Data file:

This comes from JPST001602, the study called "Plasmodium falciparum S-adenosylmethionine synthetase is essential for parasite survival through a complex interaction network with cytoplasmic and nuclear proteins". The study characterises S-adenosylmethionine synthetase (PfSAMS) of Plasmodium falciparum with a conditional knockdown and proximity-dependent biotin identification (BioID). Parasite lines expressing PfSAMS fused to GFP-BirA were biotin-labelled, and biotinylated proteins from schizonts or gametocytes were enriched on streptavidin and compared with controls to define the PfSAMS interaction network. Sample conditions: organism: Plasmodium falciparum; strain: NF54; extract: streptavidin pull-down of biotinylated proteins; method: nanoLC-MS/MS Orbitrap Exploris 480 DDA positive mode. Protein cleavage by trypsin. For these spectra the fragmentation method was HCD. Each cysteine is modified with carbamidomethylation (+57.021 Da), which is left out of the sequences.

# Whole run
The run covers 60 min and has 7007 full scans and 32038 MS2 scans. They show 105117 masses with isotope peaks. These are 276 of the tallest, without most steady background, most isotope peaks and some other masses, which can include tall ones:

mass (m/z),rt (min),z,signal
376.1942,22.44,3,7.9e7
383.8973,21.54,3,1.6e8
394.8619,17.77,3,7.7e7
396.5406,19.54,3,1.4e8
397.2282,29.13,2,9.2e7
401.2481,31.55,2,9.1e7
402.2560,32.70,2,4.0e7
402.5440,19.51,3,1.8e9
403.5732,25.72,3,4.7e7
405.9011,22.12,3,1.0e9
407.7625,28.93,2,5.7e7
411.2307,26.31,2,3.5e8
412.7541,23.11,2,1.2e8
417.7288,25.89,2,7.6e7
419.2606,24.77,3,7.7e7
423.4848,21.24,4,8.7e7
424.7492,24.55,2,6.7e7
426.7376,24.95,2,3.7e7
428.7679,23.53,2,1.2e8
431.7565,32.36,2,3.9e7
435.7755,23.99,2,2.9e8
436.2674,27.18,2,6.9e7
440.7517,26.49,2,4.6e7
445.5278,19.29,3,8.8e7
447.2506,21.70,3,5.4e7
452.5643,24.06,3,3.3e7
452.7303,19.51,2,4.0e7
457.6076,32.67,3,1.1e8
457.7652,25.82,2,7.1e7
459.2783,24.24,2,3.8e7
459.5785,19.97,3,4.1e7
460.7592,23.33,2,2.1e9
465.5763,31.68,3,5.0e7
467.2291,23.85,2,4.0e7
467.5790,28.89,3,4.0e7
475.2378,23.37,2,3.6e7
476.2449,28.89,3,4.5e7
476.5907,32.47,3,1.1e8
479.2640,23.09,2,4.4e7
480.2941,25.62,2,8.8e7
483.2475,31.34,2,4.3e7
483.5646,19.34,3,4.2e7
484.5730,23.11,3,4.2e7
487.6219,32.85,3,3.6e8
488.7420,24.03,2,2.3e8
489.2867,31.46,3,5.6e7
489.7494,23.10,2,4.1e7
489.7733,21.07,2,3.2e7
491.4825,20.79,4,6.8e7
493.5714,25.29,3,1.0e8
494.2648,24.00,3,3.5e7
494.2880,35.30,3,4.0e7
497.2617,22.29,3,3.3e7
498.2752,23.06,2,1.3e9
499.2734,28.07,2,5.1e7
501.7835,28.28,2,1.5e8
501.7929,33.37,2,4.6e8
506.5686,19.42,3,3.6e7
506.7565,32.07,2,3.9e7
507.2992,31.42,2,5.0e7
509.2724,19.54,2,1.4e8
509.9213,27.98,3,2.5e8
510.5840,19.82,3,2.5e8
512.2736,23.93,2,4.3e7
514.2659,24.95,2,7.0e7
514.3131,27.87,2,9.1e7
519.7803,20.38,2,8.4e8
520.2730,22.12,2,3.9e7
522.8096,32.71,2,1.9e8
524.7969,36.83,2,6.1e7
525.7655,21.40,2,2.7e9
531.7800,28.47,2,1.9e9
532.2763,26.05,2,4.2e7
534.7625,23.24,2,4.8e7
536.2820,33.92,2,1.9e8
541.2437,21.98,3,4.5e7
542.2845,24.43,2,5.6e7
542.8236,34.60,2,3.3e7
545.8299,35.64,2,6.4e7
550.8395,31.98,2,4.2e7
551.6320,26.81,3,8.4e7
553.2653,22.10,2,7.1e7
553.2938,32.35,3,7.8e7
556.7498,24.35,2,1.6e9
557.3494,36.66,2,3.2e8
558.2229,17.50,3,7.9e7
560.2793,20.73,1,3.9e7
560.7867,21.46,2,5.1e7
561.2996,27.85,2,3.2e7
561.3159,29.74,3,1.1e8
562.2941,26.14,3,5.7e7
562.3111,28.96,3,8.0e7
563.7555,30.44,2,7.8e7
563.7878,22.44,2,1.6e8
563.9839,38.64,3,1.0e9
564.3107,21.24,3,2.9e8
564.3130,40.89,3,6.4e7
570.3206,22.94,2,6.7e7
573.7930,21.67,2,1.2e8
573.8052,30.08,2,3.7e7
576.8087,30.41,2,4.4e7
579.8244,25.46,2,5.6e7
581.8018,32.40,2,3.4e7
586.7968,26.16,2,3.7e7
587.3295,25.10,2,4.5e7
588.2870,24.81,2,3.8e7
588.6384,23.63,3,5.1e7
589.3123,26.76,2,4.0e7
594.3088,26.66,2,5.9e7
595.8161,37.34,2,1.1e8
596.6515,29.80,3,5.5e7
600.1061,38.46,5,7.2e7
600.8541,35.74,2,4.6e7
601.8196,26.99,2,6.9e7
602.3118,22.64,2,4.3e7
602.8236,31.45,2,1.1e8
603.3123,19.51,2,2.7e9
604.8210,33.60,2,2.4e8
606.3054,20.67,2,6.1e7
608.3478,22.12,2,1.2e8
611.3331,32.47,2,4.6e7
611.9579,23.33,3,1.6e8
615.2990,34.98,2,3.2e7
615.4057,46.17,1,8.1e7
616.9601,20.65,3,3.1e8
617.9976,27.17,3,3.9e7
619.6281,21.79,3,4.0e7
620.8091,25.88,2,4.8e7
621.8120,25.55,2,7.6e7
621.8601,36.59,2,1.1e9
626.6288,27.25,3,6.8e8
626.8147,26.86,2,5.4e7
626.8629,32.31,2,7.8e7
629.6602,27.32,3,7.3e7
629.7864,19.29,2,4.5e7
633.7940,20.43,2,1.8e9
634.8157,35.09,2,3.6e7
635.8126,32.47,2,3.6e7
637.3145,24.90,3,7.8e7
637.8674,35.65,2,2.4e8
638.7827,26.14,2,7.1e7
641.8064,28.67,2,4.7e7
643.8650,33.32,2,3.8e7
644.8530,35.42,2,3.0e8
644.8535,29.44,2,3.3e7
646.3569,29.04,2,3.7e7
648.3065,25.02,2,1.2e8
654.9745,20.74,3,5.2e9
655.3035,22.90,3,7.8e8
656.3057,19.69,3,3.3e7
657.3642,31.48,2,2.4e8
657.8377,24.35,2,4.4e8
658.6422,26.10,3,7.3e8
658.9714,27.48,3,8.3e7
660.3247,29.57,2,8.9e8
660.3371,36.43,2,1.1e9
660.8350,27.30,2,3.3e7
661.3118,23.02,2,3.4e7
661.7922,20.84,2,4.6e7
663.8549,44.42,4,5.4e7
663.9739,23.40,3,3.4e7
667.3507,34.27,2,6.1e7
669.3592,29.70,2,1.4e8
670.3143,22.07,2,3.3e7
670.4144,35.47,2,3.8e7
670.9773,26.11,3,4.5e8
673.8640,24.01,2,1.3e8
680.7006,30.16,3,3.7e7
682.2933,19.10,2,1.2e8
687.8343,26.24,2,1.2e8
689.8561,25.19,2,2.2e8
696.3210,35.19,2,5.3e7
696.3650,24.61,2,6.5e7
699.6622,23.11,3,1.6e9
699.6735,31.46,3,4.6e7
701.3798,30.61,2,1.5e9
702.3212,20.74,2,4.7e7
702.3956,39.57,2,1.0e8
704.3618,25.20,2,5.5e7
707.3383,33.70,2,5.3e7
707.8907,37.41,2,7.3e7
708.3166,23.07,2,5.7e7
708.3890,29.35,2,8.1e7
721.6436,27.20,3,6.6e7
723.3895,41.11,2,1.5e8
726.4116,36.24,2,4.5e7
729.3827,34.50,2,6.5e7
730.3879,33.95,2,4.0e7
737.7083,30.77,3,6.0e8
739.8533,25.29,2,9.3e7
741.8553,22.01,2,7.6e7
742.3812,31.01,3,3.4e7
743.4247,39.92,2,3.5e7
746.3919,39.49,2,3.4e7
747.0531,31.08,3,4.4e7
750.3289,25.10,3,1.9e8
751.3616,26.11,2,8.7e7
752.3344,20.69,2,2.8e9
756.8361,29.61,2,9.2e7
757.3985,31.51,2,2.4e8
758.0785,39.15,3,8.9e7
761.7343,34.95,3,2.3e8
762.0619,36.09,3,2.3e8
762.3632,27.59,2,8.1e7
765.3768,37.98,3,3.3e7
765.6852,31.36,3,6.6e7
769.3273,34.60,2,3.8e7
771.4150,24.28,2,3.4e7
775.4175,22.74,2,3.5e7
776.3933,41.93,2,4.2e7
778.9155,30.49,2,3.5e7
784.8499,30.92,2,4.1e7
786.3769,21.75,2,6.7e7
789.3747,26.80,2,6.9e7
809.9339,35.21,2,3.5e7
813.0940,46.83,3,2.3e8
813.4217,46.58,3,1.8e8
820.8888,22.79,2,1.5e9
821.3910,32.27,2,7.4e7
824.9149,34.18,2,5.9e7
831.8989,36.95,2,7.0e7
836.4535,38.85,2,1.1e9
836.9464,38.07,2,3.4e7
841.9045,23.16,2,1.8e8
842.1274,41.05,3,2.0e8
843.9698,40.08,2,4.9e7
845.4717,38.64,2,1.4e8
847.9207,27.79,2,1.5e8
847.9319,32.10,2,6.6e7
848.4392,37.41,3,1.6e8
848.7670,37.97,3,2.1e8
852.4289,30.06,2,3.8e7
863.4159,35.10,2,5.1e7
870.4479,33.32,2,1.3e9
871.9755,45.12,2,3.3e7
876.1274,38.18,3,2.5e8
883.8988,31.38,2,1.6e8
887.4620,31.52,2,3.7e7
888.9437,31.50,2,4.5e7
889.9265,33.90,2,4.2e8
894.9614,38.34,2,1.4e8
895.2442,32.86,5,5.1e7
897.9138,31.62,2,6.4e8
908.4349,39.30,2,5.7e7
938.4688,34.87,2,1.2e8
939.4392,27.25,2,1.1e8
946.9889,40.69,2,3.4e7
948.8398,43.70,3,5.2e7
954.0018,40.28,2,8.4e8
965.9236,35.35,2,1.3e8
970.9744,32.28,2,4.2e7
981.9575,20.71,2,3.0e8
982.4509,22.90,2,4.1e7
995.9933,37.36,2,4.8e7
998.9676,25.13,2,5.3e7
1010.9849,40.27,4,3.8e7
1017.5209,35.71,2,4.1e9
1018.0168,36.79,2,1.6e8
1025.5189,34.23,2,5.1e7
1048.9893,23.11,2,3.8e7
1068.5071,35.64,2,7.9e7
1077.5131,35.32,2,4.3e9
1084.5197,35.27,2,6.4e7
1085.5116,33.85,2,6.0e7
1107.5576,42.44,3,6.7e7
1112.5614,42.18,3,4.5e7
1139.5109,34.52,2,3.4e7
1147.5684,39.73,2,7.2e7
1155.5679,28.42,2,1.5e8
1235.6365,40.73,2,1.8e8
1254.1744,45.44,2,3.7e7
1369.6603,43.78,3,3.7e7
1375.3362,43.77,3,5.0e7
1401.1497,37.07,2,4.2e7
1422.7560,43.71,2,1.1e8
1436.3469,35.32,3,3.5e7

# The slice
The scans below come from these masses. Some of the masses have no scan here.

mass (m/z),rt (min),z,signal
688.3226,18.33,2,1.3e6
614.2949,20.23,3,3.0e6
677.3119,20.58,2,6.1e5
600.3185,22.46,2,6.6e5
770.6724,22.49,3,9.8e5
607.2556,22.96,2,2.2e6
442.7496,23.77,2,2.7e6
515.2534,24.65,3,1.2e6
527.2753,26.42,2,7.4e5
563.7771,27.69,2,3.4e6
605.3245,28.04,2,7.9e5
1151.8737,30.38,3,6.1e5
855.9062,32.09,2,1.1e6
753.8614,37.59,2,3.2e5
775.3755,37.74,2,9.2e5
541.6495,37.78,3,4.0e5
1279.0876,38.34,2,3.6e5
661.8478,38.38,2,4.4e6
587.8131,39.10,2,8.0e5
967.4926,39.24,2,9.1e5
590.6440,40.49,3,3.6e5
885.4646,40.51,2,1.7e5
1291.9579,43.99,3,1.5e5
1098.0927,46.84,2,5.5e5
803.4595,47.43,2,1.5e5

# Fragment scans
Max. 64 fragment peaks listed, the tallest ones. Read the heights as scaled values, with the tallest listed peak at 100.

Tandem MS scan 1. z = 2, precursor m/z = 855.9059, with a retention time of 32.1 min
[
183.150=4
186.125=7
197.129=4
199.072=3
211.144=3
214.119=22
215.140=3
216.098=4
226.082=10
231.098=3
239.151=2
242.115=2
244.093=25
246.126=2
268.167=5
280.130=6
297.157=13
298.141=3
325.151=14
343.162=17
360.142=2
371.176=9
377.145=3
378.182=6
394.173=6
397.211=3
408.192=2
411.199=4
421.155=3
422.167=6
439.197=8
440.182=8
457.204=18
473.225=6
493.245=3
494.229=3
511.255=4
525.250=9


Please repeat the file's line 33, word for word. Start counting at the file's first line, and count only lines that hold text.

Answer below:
457.7652,25.82,2,7.1e7